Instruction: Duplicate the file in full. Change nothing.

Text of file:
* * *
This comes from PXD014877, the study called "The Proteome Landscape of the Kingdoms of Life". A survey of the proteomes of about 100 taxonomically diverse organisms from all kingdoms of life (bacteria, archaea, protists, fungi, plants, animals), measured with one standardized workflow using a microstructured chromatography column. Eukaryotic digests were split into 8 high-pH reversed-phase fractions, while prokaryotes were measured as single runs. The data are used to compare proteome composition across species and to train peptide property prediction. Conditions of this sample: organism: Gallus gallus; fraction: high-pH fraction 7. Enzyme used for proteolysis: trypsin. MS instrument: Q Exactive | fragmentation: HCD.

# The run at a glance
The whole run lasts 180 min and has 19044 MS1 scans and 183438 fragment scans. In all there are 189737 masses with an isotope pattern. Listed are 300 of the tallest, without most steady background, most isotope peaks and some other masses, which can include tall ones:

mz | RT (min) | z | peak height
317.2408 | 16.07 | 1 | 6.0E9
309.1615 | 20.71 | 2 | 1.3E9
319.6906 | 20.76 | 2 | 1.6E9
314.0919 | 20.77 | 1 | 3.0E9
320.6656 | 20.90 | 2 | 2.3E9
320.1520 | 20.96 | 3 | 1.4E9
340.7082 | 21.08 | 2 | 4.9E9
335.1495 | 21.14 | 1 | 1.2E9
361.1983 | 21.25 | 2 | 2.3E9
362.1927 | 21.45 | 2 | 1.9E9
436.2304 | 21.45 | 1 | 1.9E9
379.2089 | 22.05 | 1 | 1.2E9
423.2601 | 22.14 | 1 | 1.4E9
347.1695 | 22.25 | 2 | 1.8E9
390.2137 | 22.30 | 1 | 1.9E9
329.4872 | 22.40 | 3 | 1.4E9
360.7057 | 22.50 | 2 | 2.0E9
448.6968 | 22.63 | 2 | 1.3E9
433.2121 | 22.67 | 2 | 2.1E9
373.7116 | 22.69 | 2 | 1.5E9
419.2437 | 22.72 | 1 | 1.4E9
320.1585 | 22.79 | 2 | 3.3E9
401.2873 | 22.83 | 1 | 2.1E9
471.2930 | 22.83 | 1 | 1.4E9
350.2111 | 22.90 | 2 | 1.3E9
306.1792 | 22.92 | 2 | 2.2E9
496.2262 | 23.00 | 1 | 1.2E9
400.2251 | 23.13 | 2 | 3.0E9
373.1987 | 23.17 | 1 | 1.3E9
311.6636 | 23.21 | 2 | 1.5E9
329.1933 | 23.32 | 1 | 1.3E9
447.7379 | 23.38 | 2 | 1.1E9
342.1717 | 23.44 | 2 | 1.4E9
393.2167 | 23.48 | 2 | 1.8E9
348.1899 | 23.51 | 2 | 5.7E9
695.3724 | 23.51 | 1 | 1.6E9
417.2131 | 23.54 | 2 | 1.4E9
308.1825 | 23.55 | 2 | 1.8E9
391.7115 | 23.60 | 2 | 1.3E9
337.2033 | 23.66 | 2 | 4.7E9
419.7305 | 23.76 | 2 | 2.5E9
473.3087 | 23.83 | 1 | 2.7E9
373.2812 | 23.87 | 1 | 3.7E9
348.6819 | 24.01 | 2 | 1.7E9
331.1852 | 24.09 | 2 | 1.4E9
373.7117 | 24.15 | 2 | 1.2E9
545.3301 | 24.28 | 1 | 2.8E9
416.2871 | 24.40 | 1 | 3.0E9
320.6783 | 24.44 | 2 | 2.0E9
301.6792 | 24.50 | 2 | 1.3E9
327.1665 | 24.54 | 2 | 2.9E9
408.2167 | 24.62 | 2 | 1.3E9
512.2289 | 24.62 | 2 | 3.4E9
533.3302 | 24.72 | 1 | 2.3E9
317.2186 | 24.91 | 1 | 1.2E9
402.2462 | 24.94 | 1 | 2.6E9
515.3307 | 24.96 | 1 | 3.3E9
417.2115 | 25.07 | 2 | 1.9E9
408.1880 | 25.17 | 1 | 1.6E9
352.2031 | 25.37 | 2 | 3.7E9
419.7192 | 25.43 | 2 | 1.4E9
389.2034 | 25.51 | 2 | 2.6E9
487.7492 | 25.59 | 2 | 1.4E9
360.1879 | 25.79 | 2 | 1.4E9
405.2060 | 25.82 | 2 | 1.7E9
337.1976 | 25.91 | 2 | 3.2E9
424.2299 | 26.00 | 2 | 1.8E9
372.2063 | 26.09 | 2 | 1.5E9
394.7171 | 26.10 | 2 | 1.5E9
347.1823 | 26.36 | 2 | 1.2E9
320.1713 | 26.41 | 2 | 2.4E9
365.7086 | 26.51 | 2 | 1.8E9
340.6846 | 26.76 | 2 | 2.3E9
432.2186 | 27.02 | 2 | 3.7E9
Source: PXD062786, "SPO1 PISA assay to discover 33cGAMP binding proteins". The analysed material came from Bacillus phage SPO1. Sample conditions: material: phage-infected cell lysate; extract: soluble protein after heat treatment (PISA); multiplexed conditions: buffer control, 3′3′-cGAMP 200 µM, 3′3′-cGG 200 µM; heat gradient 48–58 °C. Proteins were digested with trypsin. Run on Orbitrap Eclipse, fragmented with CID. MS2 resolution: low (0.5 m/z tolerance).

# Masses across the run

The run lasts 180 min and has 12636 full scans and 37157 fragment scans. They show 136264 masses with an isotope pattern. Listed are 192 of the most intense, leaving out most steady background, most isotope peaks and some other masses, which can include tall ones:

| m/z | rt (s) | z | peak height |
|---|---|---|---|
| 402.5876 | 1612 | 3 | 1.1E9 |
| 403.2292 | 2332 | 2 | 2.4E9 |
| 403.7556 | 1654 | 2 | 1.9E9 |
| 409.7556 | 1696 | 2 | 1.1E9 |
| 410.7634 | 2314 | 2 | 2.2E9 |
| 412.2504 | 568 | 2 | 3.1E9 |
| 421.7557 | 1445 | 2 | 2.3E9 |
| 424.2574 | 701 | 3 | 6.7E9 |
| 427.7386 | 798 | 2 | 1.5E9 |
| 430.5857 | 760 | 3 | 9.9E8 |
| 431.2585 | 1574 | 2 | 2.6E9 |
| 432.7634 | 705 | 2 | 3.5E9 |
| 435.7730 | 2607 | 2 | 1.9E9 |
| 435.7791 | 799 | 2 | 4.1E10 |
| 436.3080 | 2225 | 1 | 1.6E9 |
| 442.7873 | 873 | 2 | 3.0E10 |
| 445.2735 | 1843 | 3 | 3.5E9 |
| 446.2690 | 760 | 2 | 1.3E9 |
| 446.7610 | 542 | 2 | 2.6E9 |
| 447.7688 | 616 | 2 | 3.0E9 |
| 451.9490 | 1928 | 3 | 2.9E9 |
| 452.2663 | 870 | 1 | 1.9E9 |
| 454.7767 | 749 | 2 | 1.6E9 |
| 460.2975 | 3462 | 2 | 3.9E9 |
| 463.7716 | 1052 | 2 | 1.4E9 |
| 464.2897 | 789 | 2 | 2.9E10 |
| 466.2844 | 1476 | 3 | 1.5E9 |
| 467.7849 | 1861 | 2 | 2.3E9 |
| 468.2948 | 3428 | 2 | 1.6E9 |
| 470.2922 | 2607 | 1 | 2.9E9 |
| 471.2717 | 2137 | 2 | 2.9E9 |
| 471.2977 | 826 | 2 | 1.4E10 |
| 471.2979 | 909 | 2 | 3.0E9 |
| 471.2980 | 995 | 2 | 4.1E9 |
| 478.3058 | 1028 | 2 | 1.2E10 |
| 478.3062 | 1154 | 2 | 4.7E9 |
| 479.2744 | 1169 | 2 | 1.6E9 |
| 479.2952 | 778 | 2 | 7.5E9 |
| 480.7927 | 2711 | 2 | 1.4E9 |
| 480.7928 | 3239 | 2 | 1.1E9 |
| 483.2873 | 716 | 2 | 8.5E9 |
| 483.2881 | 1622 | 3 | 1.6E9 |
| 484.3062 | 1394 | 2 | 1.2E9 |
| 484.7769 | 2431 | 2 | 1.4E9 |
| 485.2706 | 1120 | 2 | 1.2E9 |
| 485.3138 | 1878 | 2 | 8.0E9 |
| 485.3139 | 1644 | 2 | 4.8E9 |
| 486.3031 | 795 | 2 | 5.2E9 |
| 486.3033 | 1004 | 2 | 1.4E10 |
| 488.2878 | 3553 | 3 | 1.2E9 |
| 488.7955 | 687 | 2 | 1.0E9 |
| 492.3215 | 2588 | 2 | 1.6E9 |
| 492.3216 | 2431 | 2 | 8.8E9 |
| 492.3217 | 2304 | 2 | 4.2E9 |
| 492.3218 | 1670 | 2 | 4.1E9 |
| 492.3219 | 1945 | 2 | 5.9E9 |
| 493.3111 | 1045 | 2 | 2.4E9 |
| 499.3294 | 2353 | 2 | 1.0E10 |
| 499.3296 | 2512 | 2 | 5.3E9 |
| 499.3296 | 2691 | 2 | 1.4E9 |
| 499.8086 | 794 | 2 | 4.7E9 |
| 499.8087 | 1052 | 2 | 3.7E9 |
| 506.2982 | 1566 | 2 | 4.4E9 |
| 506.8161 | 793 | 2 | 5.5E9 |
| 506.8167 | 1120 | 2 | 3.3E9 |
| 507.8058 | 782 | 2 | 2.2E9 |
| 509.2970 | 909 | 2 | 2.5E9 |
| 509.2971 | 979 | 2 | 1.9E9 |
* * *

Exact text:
This comes from PXD014877, the study called "The Proteome Landscape of the Kingdoms of Life". A survey of the proteomes of about 100 taxonomically diverse organisms from all kingdoms of life (bacteria, archaea, protists, fungi, plants, animals), measured with one standardized workflow using a microstructured chromatography column. Eukaryotic digests were split into 8 high-pH reversed-phase fractions, while prokaryotes were measured as single runs. The data are used to compare proteome composition across species and to train peptide property prediction. Conditions of this sample: organism: Gallus gallus; fraction: high-pH fraction 7. Enzyme used for proteolysis: trypsin. MS instrument: Q Exactive | fragmentation: HCD.

# The run at a glance
The whole run lasts 180 min and has 19044 MS1 scans and 183438 fragment scans. In all there are 189737 masses with an isotope pattern. Listed are 300 of the tallest, without most steady background, most isotope peaks and some other masses, which can include tall ones:

mz | RT (min) | z | peak height
317.2408 | 16.07 | 1 | 6.0E9
309.1615 | 20.71 | 2 | 1.3E9
319.6906 | 20.76 | 2 | 1.6E9
314.0919 | 20.77 | 1 | 3.0E9
320.6656 | 20.90 | 2 | 2.3E9
320.1520 | 20.96 | 3 | 1.4E9
340.7082 | 21.08 | 2 | 4.9E9
335.1495 | 21.14 | 1 | 1.2E9
361.1983 | 21.25 | 2 | 2.3E9
362.1927 | 21.45 | 2 | 1.9E9
436.2304 | 21.45 | 1 | 1.9E9
379.2089 | 22.05 | 1 | 1.2E9
423.2601 | 22.14 | 1 | 1.4E9
347.1695 | 22.25 | 2 | 1.8E9
390.2137 | 22.30 | 1 | 1.9E9
329.4872 | 22.40 | 3 | 1.4E9
360.7057 | 22.50 | 2 | 2.0E9
448.6968 | 22.63 | 2 | 1.3E9
433.2121 | 22.67 | 2 | 2.1E9
373.7116 | 22.69 | 2 | 1.5E9
419.2437 | 22.72 | 1 | 1.4E9
320.1585 | 22.79 | 2 | 3.3E9
401.2873 | 22.83 | 1 | 2.1E9
471.2930 | 22.83 | 1 | 1.4E9
350.2111 | 22.90 | 2 | 1.3E9
306.1792 | 22.92 | 2 | 2.2E9
496.2262 | 23.00 | 1 | 1.2E9
400.2251 | 23.13 | 2 | 3.0E9
373.1987 | 23.17 | 1 | 1.3E9
311.6636 | 23.21 | 2 | 1.5E9
329.1933 | 23.32 | 1 | 1.3E9
447.7379 | 23.38 | 2 | 1.1E9
342.1717 | 23.44 | 2 | 1.4E9
393.2167 | 23.48 | 2 | 1.8E9
348.1899 | 23.51 | 2 | 5.7E9
695.3724 | 23.51 | 1 | 1.6E9
417.2131 | 23.54 | 2 | 1.4E9
308.1825 | 23.55 | 2 | 1.8E9
391.7115 | 23.60 | 2 | 1.3E9
337.2033 | 23.66 | 2 | 4.7E9
419.7305 | 23.76 | 2 | 2.5E9
473.3087 | 23.83 | 1 | 2.7E9
373.2812 | 23.87 | 1 | 3.7E9
348.6819 | 24.01 | 2 | 1.7E9
331.1852 | 24.09 | 2 | 1.4E9
373.7117 | 24.15 | 2 | 1.2E9
545.3301 | 24.28 | 1 | 2.8E9
416.2871 | 24.40 | 1 | 3.0E9
320.6783 | 24.44 | 2 | 2.0E9
301.6792 | 24.50 | 2 | 1.3E9
327.1665 | 24.54 | 2 | 2.9E9
408.2167 | 24.62 | 2 | 1.3E9
512.2289 | 24.62 | 2 | 3.4E9
533.3302 | 24.72 | 1 | 2.3E9
317.2186 | 24.91 | 1 | 1.2E9
402.2462 | 24.94 | 1 | 2.6E9
515.3307 | 24.96 | 1 | 3.3E9
417.2115 | 25.07 | 2 | 1.9E9
408.1880 | 25.17 | 1 | 1.6E9
352.2031 | 25.37 | 2 | 3.7E9
419.7192 | 25.43 | 2 | 1.4E9
389.2034 | 25.51 | 2 | 2.6E9
487.7492 | 25.59 | 2 | 1.4E9
360.1879 | 25.79 | 2 | 1.4E9
405.2060 | 25.82 | 2 | 1.7E9
337.1976 | 25.91 | 2 | 3.2E9
424.2299 | 26.00 | 2 | 1.8E9
372.2063 | 26.09 | 2 | 1.5E9
394.7171 | 26.10 | 2 | 1.5E9
347.1823 | 26.36 | 2 | 1.2E9
320.1713 | 26.41 | 2 | 2.4E9
365.7086 | 26.51 | 2 | 1.8E9
340.6846 | 26.76 | 2 | 2.3E9
432.2186 | 27.02 | 2 | 3.7E9
Source: PXD062786, "SPO1 PISA assay to discover 33cGAMP binding proteins". The analysed material came from Bacillus phage SPO1. Sample conditions: material: phage-infected cell lysate; extract: soluble protein after heat treatment (PISA); multiplexed conditions: buffer control, 3′3′-cGAMP 200 µM, 3′3′-cGG 200 µM; heat gradient 48–58 °C. Proteins were digested with trypsin. Run on Orbitrap Eclipse, fragmented with CID. MS2 resolution: low (0.5 m/z tolerance).

# Masses across the run

The run lasts 180 min and has 12636 full scans and 37157 fragment scans. They show 136264 masses with an isotope pattern. Listed are 192 of the most intense, leaving out most steady background, most isotope peaks and some other masses, which can include tall ones:

| m/z | rt (s) | z | peak height |
|---|---|---|---|
| 402.5876 | 1612 | 3 | 1.1E9 |
| 403.2292 | 2332 | 2 | 2.4E9 |
| 403.7556 | 1654 | 2 | 1.9E9 |
| 409.7556 | 1696 | 2 | 1.1E9 |
| 410.7634 | 2314 | 2 | 2.2E9 |
| 412.2504 | 568 | 2 | 3.1E9 |
| 421.7557 | 1445 | 2 | 2.3E9 |
| 424.2574 | 701 | 3 | 6.7E9 |
| 427.7386 | 798 | 2 | 1.5E9 |
| 430.5857 | 760 | 3 | 9.9E8 |
| 431.2585 | 1574 | 2 | 2.6E9 |
| 432.7634 | 705 | 2 | 3.5E9 |
| 435.7730 | 2607 | 2 | 1.9E9 |
| 435.7791 | 799 | 2 | 4.1E10 |
| 436.3080 | 2225 | 1 | 1.6E9 |
| 442.7873 | 873 | 2 | 3.0E10 |
| 445.2735 | 1843 | 3 | 3.5E9 |
| 446.2690 | 760 | 2 | 1.3E9 |
| 446.7610 | 542 | 2 | 2.6E9 |
| 447.7688 | 616 | 2 | 3.0E9 |
| 451.9490 | 1928 | 3 | 2.9E9 |
| 452.2663 | 870 | 1 | 1.9E9 |
| 454.7767 | 749 | 2 | 1.6E9 |
| 460.2975 | 3462 | 2 | 3.9E9 |
| 463.7716 | 1052 | 2 | 1.4E9 |
| 464.2897 | 789 | 2 | 2.9E10 |
| 466.2844 | 1476 | 3 | 1.5E9 |
| 467.7849 | 1861 | 2 | 2.3E9 |
| 468.2948 | 3428 | 2 | 1.6E9 |
| 470.2922 | 2607 | 1 | 2.9E9 |
| 471.2717 | 2137 | 2 | 2.9E9 |
| 471.2977 | 826 | 2 | 1.4E10 |
| 471.2979 | 909 | 2 | 3.0E9 |
| 471.2980 | 995 | 2 | 4.1E9 |
| 478.3058 | 1028 | 2 | 1.2E10 |
| 478.3062 | 1154 | 2 | 4.7E9 |
| 479.2744 | 1169 | 2 | 1.6E9 |
| 479.2952 | 778 | 2 | 7.5E9 |
| 480.7927 | 2711 | 2 | 1.4E9 |
| 480.7928 | 3239 | 2 | 1.1E9 |
| 483.2873 | 716 | 2 | 8.5E9 |
| 483.2881 | 1622 | 3 | 1.6E9 |
| 484.3062 | 1394 | 2 | 1.2E9 |
| 484.7769 | 2431 | 2 | 1.4E9 |
| 485.2706 | 1120 | 2 | 1.2E9 |
| 485.3138 | 1878 | 2 | 8.0E9 |
| 485.3139 | 1644 | 2 | 4.8E9 |
| 486.3031 | 795 | 2 | 5.2E9 |
| 486.3033 | 1004 | 2 | 1.4E10 |
| 488.2878 | 3553 | 3 | 1.2E9 |
| 488.7955 | 687 | 2 | 1.0E9 |
| 492.3215 | 2588 | 2 | 1.6E9 |
| 492.3216 | 2431 | 2 | 8.8E9 |
| 492.3217 | 2304 | 2 | 4.2E9 |
| 492.3218 | 1670 | 2 | 4.1E9 |
| 492.3219 | 1945 | 2 | 5.9E9 |
| 493.3111 | 1045 | 2 | 2.4E9 |
| 499.3294 | 2353 | 2 | 1.0E10 |
| 499.3296 | 2512 | 2 | 5.3E9 |
| 499.3296 | 2691 | 2 | 1.4E9 |
| 499.8086 | 794 | 2 | 4.7E9 |
| 499.8087 | 1052 | 2 | 3.7E9 |
| 506.2982 | 1566 | 2 | 4.4E9 |
| 506.8161 | 793 | 2 | 5.5E9 |
| 506.8167 | 1120 | 2 | 3.3E9 |
| 507.8058 | 782 | 2 | 2.2E9 |
| 509.2970 | 909 | 2 | 2.5E9 |
| 509.2971 | 979 | 2 | 1.9E9 |